Canberra, 23 November 1949
Commonwealth Conference in Ceylon�1950
I took advantage of a formal call which I paid this week in Mr. Amott's2 company upon Mr. Vaithianathan, Secretary to the Department of Defence & External Affairs, Ceylon, briefly to raise the subject of this Conference. Mr. Vaithianathan had very little to say except to express his satisfaction at the reception generally given to Ceylon's invitation, particularly because some misgivings had originally been maintained as to the probable reaction of South Africa.
In connection with the Agenda I enquired whether there was any particular item, such as
the Japanese peace settlement upon which definite views had been formed by his Department, but was informed that all these matters had as yet been considered only very generally. As far as Ceylon was concerned he felt that the Island was too small and Japan too far away for them to have studied the matter in any detail. (I made no comment upon this somewhat novel appreciation which may not moreover represent the whole truth, but I would surmise that in any case almost all the energies of senior civil servants and political leaders in this country have been devoted over the last two years to constructing a government and administration, and in these circumstances there may have been little time for any but most immediate external problems). He added, however, that the Government of India, which was thinking of itself more and more in the role of pre-eminent Asiatic Power, would be much more likely to bring some positive opinions to the Conference, and to show itself increasingly jealous of any restoration of Japanese strength that would enlarge her impact on this area. It is difficult to say from here how far this may be so, but no doubt it is a matter upon which you are adequately informed from New Delhi.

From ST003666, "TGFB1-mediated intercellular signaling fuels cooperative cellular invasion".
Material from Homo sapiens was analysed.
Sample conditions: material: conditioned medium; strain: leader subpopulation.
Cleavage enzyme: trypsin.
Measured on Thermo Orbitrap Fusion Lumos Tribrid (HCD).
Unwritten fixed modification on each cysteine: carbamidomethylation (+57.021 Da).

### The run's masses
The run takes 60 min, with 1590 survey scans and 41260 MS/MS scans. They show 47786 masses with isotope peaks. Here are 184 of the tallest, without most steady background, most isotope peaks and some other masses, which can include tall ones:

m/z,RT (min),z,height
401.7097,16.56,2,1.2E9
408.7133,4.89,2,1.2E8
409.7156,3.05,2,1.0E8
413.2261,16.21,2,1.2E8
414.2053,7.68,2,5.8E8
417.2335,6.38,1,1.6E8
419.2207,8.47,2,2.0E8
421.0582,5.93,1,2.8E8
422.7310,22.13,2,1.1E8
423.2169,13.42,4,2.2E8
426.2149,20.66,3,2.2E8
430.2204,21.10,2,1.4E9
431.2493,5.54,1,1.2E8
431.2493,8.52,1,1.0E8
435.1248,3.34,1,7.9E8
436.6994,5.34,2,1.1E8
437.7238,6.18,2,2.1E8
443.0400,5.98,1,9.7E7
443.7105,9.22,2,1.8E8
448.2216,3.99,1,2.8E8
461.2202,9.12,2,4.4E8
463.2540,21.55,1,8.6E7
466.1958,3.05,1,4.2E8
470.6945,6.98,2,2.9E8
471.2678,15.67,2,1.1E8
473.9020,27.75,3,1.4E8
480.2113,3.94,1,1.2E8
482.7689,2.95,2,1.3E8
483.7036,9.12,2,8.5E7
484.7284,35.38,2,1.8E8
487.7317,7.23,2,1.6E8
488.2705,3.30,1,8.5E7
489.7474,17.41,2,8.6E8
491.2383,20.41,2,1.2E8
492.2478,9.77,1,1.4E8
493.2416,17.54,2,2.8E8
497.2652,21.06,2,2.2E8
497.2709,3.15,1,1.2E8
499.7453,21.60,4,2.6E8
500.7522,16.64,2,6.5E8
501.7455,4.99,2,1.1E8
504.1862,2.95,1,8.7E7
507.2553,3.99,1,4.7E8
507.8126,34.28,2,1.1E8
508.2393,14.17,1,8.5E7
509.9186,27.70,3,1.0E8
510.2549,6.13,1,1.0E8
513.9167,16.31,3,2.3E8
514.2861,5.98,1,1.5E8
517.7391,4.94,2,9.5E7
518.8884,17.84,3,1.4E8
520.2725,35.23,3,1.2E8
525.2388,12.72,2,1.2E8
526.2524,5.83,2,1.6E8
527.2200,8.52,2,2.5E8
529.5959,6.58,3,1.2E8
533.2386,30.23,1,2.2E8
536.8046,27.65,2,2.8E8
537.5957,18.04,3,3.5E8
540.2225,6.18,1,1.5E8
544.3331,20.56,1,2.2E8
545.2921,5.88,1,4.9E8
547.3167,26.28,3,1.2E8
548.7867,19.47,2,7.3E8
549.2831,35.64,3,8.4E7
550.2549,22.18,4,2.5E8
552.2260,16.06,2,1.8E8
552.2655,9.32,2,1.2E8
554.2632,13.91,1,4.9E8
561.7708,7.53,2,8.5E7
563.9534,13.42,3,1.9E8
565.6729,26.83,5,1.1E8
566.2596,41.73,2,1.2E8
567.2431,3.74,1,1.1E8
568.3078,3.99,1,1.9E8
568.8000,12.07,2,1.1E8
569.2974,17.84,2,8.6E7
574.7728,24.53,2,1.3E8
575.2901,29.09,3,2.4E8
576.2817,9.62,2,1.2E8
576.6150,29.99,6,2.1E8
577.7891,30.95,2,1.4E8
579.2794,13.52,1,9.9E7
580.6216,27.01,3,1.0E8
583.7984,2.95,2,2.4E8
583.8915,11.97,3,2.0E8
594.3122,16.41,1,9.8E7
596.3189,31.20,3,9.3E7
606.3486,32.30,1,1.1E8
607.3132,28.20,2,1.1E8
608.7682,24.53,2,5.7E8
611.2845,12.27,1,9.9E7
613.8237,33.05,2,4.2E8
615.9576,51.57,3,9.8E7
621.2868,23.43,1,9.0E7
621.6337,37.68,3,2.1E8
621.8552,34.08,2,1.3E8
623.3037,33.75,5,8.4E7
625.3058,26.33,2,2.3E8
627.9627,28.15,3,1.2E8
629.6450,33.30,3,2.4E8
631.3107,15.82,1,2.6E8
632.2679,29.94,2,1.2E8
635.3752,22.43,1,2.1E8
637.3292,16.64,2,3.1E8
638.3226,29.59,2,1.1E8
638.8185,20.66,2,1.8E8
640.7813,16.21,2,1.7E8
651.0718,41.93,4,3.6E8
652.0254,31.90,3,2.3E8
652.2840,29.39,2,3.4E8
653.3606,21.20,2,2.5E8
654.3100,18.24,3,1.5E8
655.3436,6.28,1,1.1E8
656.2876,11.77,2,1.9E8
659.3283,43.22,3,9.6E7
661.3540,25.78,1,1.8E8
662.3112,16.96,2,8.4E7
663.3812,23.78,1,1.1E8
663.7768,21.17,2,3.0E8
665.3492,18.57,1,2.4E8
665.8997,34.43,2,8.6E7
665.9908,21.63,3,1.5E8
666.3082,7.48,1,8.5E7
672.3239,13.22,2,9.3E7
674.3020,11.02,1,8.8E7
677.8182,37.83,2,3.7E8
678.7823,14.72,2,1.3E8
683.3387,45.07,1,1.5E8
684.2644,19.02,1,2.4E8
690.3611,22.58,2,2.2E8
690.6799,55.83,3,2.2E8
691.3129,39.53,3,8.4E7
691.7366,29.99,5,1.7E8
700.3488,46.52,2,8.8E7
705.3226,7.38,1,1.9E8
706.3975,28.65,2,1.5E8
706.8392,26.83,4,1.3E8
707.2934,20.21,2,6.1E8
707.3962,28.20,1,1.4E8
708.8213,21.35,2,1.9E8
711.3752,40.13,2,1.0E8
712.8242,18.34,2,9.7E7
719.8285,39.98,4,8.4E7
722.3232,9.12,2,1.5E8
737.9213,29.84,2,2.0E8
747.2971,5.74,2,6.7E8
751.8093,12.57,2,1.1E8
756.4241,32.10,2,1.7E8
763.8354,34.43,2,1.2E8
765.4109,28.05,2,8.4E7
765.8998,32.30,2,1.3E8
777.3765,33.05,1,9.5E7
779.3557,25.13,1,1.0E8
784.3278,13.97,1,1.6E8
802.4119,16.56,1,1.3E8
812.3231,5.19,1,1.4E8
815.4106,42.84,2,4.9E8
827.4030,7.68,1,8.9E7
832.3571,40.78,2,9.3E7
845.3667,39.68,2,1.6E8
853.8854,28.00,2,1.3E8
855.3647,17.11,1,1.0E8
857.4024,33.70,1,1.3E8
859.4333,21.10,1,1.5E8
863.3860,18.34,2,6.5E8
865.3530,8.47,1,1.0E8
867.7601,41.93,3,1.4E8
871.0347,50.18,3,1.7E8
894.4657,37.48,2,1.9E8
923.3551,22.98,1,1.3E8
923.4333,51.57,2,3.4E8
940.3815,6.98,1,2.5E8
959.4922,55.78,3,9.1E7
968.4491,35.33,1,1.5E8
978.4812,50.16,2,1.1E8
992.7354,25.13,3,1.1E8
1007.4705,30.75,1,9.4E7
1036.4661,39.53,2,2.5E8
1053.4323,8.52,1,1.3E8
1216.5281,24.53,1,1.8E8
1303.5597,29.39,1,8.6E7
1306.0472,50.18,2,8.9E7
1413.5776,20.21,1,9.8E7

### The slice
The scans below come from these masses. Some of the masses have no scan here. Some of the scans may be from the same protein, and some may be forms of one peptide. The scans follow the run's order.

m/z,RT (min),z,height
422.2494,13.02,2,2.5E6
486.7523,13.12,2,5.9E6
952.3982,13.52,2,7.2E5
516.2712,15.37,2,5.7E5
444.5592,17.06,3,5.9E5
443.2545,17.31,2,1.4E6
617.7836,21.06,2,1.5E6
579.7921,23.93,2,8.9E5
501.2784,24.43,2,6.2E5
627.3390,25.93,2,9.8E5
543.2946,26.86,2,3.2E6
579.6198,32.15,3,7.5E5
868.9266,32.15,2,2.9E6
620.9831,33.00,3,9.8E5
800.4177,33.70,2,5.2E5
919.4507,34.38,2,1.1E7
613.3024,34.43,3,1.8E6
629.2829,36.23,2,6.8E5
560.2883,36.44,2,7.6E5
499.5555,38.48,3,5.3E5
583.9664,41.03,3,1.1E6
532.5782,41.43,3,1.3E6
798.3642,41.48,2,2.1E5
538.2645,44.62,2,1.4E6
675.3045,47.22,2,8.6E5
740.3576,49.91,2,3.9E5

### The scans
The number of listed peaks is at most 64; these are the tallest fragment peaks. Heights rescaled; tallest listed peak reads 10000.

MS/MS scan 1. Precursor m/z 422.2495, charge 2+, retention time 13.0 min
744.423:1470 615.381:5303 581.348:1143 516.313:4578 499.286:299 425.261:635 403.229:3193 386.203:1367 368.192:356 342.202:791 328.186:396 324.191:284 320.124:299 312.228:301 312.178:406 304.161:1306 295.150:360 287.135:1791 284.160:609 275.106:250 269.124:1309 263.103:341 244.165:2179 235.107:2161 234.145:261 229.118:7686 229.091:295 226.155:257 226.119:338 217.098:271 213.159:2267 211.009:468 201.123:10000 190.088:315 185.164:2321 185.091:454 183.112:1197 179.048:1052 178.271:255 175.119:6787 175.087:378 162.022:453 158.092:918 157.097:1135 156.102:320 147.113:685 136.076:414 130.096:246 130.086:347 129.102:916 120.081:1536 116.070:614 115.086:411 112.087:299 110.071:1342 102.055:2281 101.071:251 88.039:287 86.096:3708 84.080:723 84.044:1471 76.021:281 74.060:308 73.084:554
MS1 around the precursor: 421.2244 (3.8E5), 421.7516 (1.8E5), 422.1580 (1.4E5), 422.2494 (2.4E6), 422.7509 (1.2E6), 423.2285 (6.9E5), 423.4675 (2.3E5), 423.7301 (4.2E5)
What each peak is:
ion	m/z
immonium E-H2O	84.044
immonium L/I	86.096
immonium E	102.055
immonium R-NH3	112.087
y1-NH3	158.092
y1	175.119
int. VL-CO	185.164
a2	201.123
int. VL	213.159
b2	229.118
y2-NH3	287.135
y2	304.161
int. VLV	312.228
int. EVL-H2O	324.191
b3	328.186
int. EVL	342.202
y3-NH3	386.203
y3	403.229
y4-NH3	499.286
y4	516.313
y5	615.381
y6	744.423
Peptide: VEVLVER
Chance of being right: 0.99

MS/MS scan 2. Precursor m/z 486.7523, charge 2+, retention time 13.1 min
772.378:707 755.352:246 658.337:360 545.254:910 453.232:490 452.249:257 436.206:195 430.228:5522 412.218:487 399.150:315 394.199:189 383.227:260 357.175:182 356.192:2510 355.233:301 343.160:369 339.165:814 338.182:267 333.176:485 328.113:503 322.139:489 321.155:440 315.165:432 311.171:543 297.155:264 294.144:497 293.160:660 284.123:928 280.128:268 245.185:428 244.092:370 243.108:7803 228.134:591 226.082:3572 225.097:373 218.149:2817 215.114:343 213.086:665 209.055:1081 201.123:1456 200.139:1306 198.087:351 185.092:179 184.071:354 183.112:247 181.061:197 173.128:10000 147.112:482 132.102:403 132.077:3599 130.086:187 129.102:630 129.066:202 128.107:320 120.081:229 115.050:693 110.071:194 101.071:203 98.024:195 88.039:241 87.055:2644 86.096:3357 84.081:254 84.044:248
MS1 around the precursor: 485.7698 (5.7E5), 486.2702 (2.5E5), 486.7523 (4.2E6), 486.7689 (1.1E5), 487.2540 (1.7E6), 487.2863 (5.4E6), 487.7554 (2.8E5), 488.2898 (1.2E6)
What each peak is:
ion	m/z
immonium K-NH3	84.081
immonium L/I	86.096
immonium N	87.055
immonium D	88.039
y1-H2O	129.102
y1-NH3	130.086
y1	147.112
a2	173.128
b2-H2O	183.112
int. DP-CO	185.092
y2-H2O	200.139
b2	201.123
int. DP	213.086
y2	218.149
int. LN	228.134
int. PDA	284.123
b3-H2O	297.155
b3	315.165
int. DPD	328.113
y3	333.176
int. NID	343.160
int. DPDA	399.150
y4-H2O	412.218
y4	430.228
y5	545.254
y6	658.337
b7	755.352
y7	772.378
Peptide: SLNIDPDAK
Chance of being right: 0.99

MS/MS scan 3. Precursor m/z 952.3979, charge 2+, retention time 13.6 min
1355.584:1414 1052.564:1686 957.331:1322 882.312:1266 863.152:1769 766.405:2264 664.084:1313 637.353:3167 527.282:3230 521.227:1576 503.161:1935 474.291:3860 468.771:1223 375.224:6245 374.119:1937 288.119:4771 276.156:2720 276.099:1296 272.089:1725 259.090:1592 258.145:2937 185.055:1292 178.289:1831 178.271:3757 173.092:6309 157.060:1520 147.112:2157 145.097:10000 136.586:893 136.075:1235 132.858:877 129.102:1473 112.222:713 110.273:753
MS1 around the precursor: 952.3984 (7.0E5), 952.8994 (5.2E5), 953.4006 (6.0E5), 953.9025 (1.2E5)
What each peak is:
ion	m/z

I gained altogether an impression that Mr. Senanayake's main interest in the Conference was its importance politically in marking out clearly in the public eye the altered position of this country since its emancipation from Colonial to Dominion status, so that his invitation might perhaps be said to have been inspired by his appreciation of its domestic and, since he will be host, of its personal advantage in the field of public relations. On the other hand a further advantage may be seen in emphasizing the position of Ceylon in a wider Commonwealth association of equals in status, which would protect her from the client relationship to her most powerful neighbour which she is anxious to avoid. For both of these reasons the fact of the Conference may seem of greater importance here than the details of its agenda.
However, if there is any item upon which you might wish especially to present the Australian view on an informal basis before the Conference assembles, there might be some advantage in doing so in order to permit its proper consideration by Ceylon. If you think the idea worth pursuing an indication in broad outline of any points which could be put forward on a conversational basis would be welcome.
[NAA: A1838, 532/7 part 1]